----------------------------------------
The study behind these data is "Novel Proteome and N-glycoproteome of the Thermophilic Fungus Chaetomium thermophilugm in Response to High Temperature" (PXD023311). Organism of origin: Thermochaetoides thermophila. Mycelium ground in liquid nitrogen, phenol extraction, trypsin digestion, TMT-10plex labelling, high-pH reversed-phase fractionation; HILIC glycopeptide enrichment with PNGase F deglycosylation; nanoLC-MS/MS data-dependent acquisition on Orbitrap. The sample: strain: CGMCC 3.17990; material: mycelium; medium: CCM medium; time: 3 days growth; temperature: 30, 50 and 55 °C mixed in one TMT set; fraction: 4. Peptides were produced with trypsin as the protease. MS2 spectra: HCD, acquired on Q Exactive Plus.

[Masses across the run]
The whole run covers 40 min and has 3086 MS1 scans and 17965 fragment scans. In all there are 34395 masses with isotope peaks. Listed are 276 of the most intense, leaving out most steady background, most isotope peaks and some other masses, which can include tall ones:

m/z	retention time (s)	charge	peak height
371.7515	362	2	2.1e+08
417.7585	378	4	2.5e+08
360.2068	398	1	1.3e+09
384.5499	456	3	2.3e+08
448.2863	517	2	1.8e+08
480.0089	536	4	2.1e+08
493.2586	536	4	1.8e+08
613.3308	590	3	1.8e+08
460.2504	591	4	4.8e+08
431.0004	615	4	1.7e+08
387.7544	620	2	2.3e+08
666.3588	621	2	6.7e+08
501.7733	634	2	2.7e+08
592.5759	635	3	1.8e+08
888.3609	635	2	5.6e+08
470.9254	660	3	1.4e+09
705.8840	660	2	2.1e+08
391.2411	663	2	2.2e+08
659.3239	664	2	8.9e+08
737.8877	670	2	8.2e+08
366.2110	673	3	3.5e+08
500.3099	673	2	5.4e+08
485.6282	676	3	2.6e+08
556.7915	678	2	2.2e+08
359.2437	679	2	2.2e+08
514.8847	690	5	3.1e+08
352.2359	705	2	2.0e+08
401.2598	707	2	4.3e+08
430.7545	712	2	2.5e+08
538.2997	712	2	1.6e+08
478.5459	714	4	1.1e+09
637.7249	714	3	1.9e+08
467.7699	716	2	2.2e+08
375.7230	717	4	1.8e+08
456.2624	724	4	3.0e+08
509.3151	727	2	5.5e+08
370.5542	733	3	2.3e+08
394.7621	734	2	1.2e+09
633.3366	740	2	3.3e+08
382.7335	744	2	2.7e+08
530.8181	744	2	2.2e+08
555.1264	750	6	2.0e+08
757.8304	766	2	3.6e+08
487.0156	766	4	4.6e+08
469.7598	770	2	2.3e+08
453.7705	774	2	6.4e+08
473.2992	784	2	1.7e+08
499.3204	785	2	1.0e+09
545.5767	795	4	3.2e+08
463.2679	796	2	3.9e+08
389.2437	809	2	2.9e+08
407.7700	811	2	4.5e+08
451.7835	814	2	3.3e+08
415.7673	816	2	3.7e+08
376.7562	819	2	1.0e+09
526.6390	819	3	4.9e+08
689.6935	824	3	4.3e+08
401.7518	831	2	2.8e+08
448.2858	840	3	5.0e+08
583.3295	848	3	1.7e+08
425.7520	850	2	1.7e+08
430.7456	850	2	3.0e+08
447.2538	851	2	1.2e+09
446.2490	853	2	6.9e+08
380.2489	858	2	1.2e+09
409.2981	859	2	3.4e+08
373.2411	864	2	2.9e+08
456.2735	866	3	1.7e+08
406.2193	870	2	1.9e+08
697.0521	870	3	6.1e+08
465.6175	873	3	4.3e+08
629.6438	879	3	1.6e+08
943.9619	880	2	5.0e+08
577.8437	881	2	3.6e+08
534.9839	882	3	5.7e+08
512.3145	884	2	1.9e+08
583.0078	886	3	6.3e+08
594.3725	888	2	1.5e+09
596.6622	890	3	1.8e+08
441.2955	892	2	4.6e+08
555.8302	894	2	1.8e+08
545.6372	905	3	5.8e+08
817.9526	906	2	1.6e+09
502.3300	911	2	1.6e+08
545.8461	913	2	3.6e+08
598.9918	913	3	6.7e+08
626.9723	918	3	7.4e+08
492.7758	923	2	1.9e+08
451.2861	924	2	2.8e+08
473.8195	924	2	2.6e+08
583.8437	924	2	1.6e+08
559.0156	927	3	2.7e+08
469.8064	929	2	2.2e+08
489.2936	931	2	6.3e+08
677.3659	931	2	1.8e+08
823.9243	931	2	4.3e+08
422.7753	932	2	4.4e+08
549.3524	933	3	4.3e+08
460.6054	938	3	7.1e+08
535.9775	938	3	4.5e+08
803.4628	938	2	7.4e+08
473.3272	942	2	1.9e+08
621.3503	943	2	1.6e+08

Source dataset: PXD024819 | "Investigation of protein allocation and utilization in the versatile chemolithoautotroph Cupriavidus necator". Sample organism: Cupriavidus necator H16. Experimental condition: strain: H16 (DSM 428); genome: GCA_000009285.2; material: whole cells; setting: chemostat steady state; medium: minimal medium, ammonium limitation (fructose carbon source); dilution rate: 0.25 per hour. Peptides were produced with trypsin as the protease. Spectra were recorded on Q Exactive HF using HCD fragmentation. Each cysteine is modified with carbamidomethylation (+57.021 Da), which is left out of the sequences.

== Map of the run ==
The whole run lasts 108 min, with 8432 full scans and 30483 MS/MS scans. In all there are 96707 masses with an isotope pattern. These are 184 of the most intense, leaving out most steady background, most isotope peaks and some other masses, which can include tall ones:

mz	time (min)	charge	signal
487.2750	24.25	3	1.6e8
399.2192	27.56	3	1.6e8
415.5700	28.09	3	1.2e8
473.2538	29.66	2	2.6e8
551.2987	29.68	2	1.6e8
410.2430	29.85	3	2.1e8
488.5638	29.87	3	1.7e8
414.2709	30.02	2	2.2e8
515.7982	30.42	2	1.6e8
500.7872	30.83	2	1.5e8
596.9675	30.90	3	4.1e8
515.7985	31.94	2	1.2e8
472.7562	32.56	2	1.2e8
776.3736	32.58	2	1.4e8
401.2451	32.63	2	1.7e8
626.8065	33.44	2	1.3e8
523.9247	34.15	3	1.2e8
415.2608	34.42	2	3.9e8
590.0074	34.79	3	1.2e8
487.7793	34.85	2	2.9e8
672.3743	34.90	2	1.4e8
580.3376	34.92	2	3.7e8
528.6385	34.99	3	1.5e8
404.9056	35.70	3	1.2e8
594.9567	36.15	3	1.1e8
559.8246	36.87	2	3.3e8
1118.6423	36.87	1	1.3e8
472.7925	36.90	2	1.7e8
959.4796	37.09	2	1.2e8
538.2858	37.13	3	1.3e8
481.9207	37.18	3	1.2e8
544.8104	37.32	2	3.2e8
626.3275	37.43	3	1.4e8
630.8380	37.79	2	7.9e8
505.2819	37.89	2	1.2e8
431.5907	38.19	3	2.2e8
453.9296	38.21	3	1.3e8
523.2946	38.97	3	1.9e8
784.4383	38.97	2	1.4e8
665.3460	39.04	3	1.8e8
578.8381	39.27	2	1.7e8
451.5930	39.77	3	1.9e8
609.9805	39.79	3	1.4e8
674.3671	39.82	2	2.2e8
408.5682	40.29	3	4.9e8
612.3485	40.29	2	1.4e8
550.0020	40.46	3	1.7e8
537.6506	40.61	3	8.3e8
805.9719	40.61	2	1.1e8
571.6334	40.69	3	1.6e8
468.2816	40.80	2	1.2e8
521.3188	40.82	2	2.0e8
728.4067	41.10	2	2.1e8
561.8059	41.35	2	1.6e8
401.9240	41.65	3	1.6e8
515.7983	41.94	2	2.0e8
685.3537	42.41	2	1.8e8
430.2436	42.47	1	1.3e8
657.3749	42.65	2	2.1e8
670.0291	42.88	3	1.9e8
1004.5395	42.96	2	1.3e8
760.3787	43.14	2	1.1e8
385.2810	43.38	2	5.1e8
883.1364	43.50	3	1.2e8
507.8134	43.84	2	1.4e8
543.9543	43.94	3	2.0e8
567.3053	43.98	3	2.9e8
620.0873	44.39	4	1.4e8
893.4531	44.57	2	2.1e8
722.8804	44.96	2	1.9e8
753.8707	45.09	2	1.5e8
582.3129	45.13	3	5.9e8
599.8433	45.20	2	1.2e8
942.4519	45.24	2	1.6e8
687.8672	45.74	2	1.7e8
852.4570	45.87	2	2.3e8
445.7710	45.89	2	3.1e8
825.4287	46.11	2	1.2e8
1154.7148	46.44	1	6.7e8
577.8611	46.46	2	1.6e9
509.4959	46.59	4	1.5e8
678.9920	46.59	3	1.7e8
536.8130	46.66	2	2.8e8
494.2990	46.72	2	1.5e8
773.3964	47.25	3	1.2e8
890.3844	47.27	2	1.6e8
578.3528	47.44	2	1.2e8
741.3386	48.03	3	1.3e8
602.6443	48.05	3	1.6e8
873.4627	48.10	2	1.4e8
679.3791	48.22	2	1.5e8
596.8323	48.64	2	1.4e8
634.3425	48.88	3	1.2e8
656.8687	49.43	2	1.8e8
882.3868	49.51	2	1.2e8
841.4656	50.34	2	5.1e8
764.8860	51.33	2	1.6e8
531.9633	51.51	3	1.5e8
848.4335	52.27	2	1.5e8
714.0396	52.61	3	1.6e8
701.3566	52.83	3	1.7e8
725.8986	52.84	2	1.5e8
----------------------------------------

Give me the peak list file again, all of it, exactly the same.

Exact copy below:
The study behind these data is "Novel Proteome and N-glycoproteome of the Thermophilic Fungus Chaetomium thermophilugm in Response to High Temperature" (PXD023311). Organism of origin: Thermochaetoides thermophila. Mycelium ground in liquid nitrogen, phenol extraction, trypsin digestion, TMT-10plex labelling, high-pH reversed-phase fractionation; HILIC glycopeptide enrichment with PNGase F deglycosylation; nanoLC-MS/MS data-dependent acquisition on Orbitrap. The sample: strain: CGMCC 3.17990; material: mycelium; medium: CCM medium; time: 3 days growth; temperature: 30, 50 and 55 °C mixed in one TMT set; fraction: 4. Peptides were produced with trypsin as the protease. MS2 spectra: HCD, acquired on Q Exactive Plus.

[Masses across the run]
The whole run covers 40 min and has 3086 MS1 scans and 17965 fragment scans. In all there are 34395 masses with isotope peaks. Listed are 276 of the most intense, leaving out most steady background, most isotope peaks and some other masses, which can include tall ones:

m/z	retention time (s)	charge	peak height
371.7515	362	2	2.1e+08
417.7585	378	4	2.5e+08
360.2068	398	1	1.3e+09
384.5499	456	3	2.3e+08
448.2863	517	2	1.8e+08
480.0089	536	4	2.1e+08
493.2586	536	4	1.8e+08
613.3308	590	3	1.8e+08
460.2504	591	4	4.8e+08
431.0004	615	4	1.7e+08
387.7544	620	2	2.3e+08
666.3588	621	2	6.7e+08
501.7733	634	2	2.7e+08
592.5759	635	3	1.8e+08
888.3609	635	2	5.6e+08
470.9254	660	3	1.4e+09
705.8840	660	2	2.1e+08
391.2411	663	2	2.2e+08
659.3239	664	2	8.9e+08
737.8877	670	2	8.2e+08
366.2110	673	3	3.5e+08
500.3099	673	2	5.4e+08
485.6282	676	3	2.6e+08
556.7915	678	2	2.2e+08
359.2437	679	2	2.2e+08
514.8847	690	5	3.1e+08
352.2359	705	2	2.0e+08
401.2598	707	2	4.3e+08
430.7545	712	2	2.5e+08
538.2997	712	2	1.6e+08
478.5459	714	4	1.1e+09
637.7249	714	3	1.9e+08
467.7699	716	2	2.2e+08
375.7230	717	4	1.8e+08
456.2624	724	4	3.0e+08
509.3151	727	2	5.5e+08
370.5542	733	3	2.3e+08
394.7621	734	2	1.2e+09
633.3366	740	2	3.3e+08
382.7335	744	2	2.7e+08
530.8181	744	2	2.2e+08
555.1264	750	6	2.0e+08
757.8304	766	2	3.6e+08
487.0156	766	4	4.6e+08
469.7598	770	2	2.3e+08
453.7705	774	2	6.4e+08
473.2992	784	2	1.7e+08
499.3204	785	2	1.0e+09
545.5767	795	4	3.2e+08
463.2679	796	2	3.9e+08
389.2437	809	2	2.9e+08
407.7700	811	2	4.5e+08
451.7835	814	2	3.3e+08
415.7673	816	2	3.7e+08
376.7562	819	2	1.0e+09
526.6390	819	3	4.9e+08
689.6935	824	3	4.3e+08
401.7518	831	2	2.8e+08
448.2858	840	3	5.0e+08
583.3295	848	3	1.7e+08
425.7520	850	2	1.7e+08
430.7456	850	2	3.0e+08
447.2538	851	2	1.2e+09
446.2490	853	2	6.9e+08
380.2489	858	2	1.2e+09
409.2981	859	2	3.4e+08
373.2411	864	2	2.9e+08
456.2735	866	3	1.7e+08
406.2193	870	2	1.9e+08
697.0521	870	3	6.1e+08
465.6175	873	3	4.3e+08
629.6438	879	3	1.6e+08
943.9619	880	2	5.0e+08
577.8437	881	2	3.6e+08
534.9839	882	3	5.7e+08
512.3145	884	2	1.9e+08
583.0078	886	3	6.3e+08
594.3725	888	2	1.5e+09
596.6622	890	3	1.8e+08
441.2955	892	2	4.6e+08
555.8302	894	2	1.8e+08
545.6372	905	3	5.8e+08
817.9526	906	2	1.6e+09
502.3300	911	2	1.6e+08
545.8461	913	2	3.6e+08
598.9918	913	3	6.7e+08
626.9723	918	3	7.4e+08
492.7758	923	2	1.9e+08
451.2861	924	2	2.8e+08
473.8195	924	2	2.6e+08
583.8437	924	2	1.6e+08
559.0156	927	3	2.7e+08
469.8064	929	2	2.2e+08
489.2936	931	2	6.3e+08
677.3659	931	2	1.8e+08
823.9243	931	2	4.3e+08
422.7753	932	2	4.4e+08
549.3524	933	3	4.3e+08
460.6054	938	3	7.1e+08
535.9775	938	3	4.5e+08
803.4628	938	2	7.4e+08
473.3272	942	2	1.9e+08
621.3503	943	2	1.6e+08

Source dataset: PXD024819 | "Investigation of protein allocation and utilization in the versatile chemolithoautotroph Cupriavidus necator". Sample organism: Cupriavidus necator H16. Experimental condition: strain: H16 (DSM 428); genome: GCA_000009285.2; material: whole cells; setting: chemostat steady state; medium: minimal medium, ammonium limitation (fructose carbon source); dilution rate: 0.25 per hour. Peptides were produced with trypsin as the protease. Spectra were recorded on Q Exactive HF using HCD fragmentation. Each cysteine is modified with carbamidomethylation (+57.021 Da), which is left out of the sequences.

== Map of the run ==
The whole run lasts 108 min, with 8432 full scans and 30483 MS/MS scans. In all there are 96707 masses with an isotope pattern. These are 184 of the most intense, leaving out most steady background, most isotope peaks and some other masses, which can include tall ones:

mz	time (min)	charge	signal
487.2750	24.25	3	1.6e8
399.2192	27.56	3	1.6e8
415.5700	28.09	3	1.2e8
473.2538	29.66	2	2.6e8
551.2987	29.68	2	1.6e8
410.2430	29.85	3	2.1e8
488.5638	29.87	3	1.7e8
414.2709	30.02	2	2.2e8
515.7982	30.42	2	1.6e8
500.7872	30.83	2	1.5e8
596.9675	30.90	3	4.1e8
515.7985	31.94	2	1.2e8
472.7562	32.56	2	1.2e8
776.3736	32.58	2	1.4e8
401.2451	32.63	2	1.7e8
626.8065	33.44	2	1.3e8
523.9247	34.15	3	1.2e8
415.2608	34.42	2	3.9e8
590.0074	34.79	3	1.2e8
487.7793	34.85	2	2.9e8
672.3743	34.90	2	1.4e8
580.3376	34.92	2	3.7e8
528.6385	34.99	3	1.5e8
404.9056	35.70	3	1.2e8
594.9567	36.15	3	1.1e8
559.8246	36.87	2	3.3e8
1118.6423	36.87	1	1.3e8
472.7925	36.90	2	1.7e8
959.4796	37.09	2	1.2e8
538.2858	37.13	3	1.3e8
481.9207	37.18	3	1.2e8
544.8104	37.32	2	3.2e8
626.3275	37.43	3	1.4e8
630.8380	37.79	2	7.9e8
505.2819	37.89	2	1.2e8
431.5907	38.19	3	2.2e8
453.9296	38.21	3	1.3e8
523.2946	38.97	3	1.9e8
784.4383	38.97	2	1.4e8
665.3460	39.04	3	1.8e8
578.8381	39.27	2	1.7e8
451.5930	39.77	3	1.9e8
609.9805	39.79	3	1.4e8
674.3671	39.82	2	2.2e8
408.5682	40.29	3	4.9e8
612.3485	40.29	2	1.4e8
550.0020	40.46	3	1.7e8
537.6506	40.61	3	8.3e8
805.9719	40.61	2	1.1e8
571.6334	40.69	3	1.6e8
468.2816	40.80	2	1.2e8
521.3188	40.82	2	2.0e8
728.4067	41.10	2	2.1e8
561.8059	41.35	2	1.6e8
401.9240	41.65	3	1.6e8
515.7983	41.94	2	2.0e8
685.3537	42.41	2	1.8e8
430.2436	42.47	1	1.3e8
657.3749	42.65	2	2.1e8
670.0291	42.88	3	1.9e8
1004.5395	42.96	2	1.3e8
760.3787	43.14	2	1.1e8
385.2810	43.38	2	5.1e8
883.1364	43.50	3	1.2e8
507.8134	43.84	2	1.4e8
543.9543	43.94	3	2.0e8
567.3053	43.98	3	2.9e8
620.0873	44.39	4	1.4e8
893.4531	44.57	2	2.1e8
722.8804	44.96	2	1.9e8
753.8707	45.09	2	1.5e8
582.3129	45.13	3	5.9e8
599.8433	45.20	2	1.2e8
942.4519	45.24	2	1.6e8
687.8672	45.74	2	1.7e8
852.4570	45.87	2	2.3e8
445.7710	45.89	2	3.1e8
825.4287	46.11	2	1.2e8
1154.7148	46.44	1	6.7e8
577.8611	46.46	2	1.6e9
509.4959	46.59	4	1.5e8
678.9920	46.59	3	1.7e8
536.8130	46.66	2	2.8e8
494.2990	46.72	2	1.5e8
773.3964	47.25	3	1.2e8
890.3844	47.27	2	1.6e8
578.3528	47.44	2	1.2e8
741.3386	48.03	3	1.3e8
602.6443	48.05	3	1.6e8
873.4627	48.10	2	1.4e8
679.3791	48.22	2	1.5e8
596.8323	48.64	2	1.4e8
634.3425	48.88	3	1.2e8
656.8687	49.43	2	1.8e8
882.3868	49.51	2	1.2e8
841.4656	50.34	2	5.1e8
764.8860	51.33	2	1.6e8
531.9633	51.51	3	1.5e8
848.4335	52.27	2	1.5e8
714.0396	52.61	3	1.6e8
701.3566	52.83	3	1.7e8
725.8986	52.84	2	1.5e8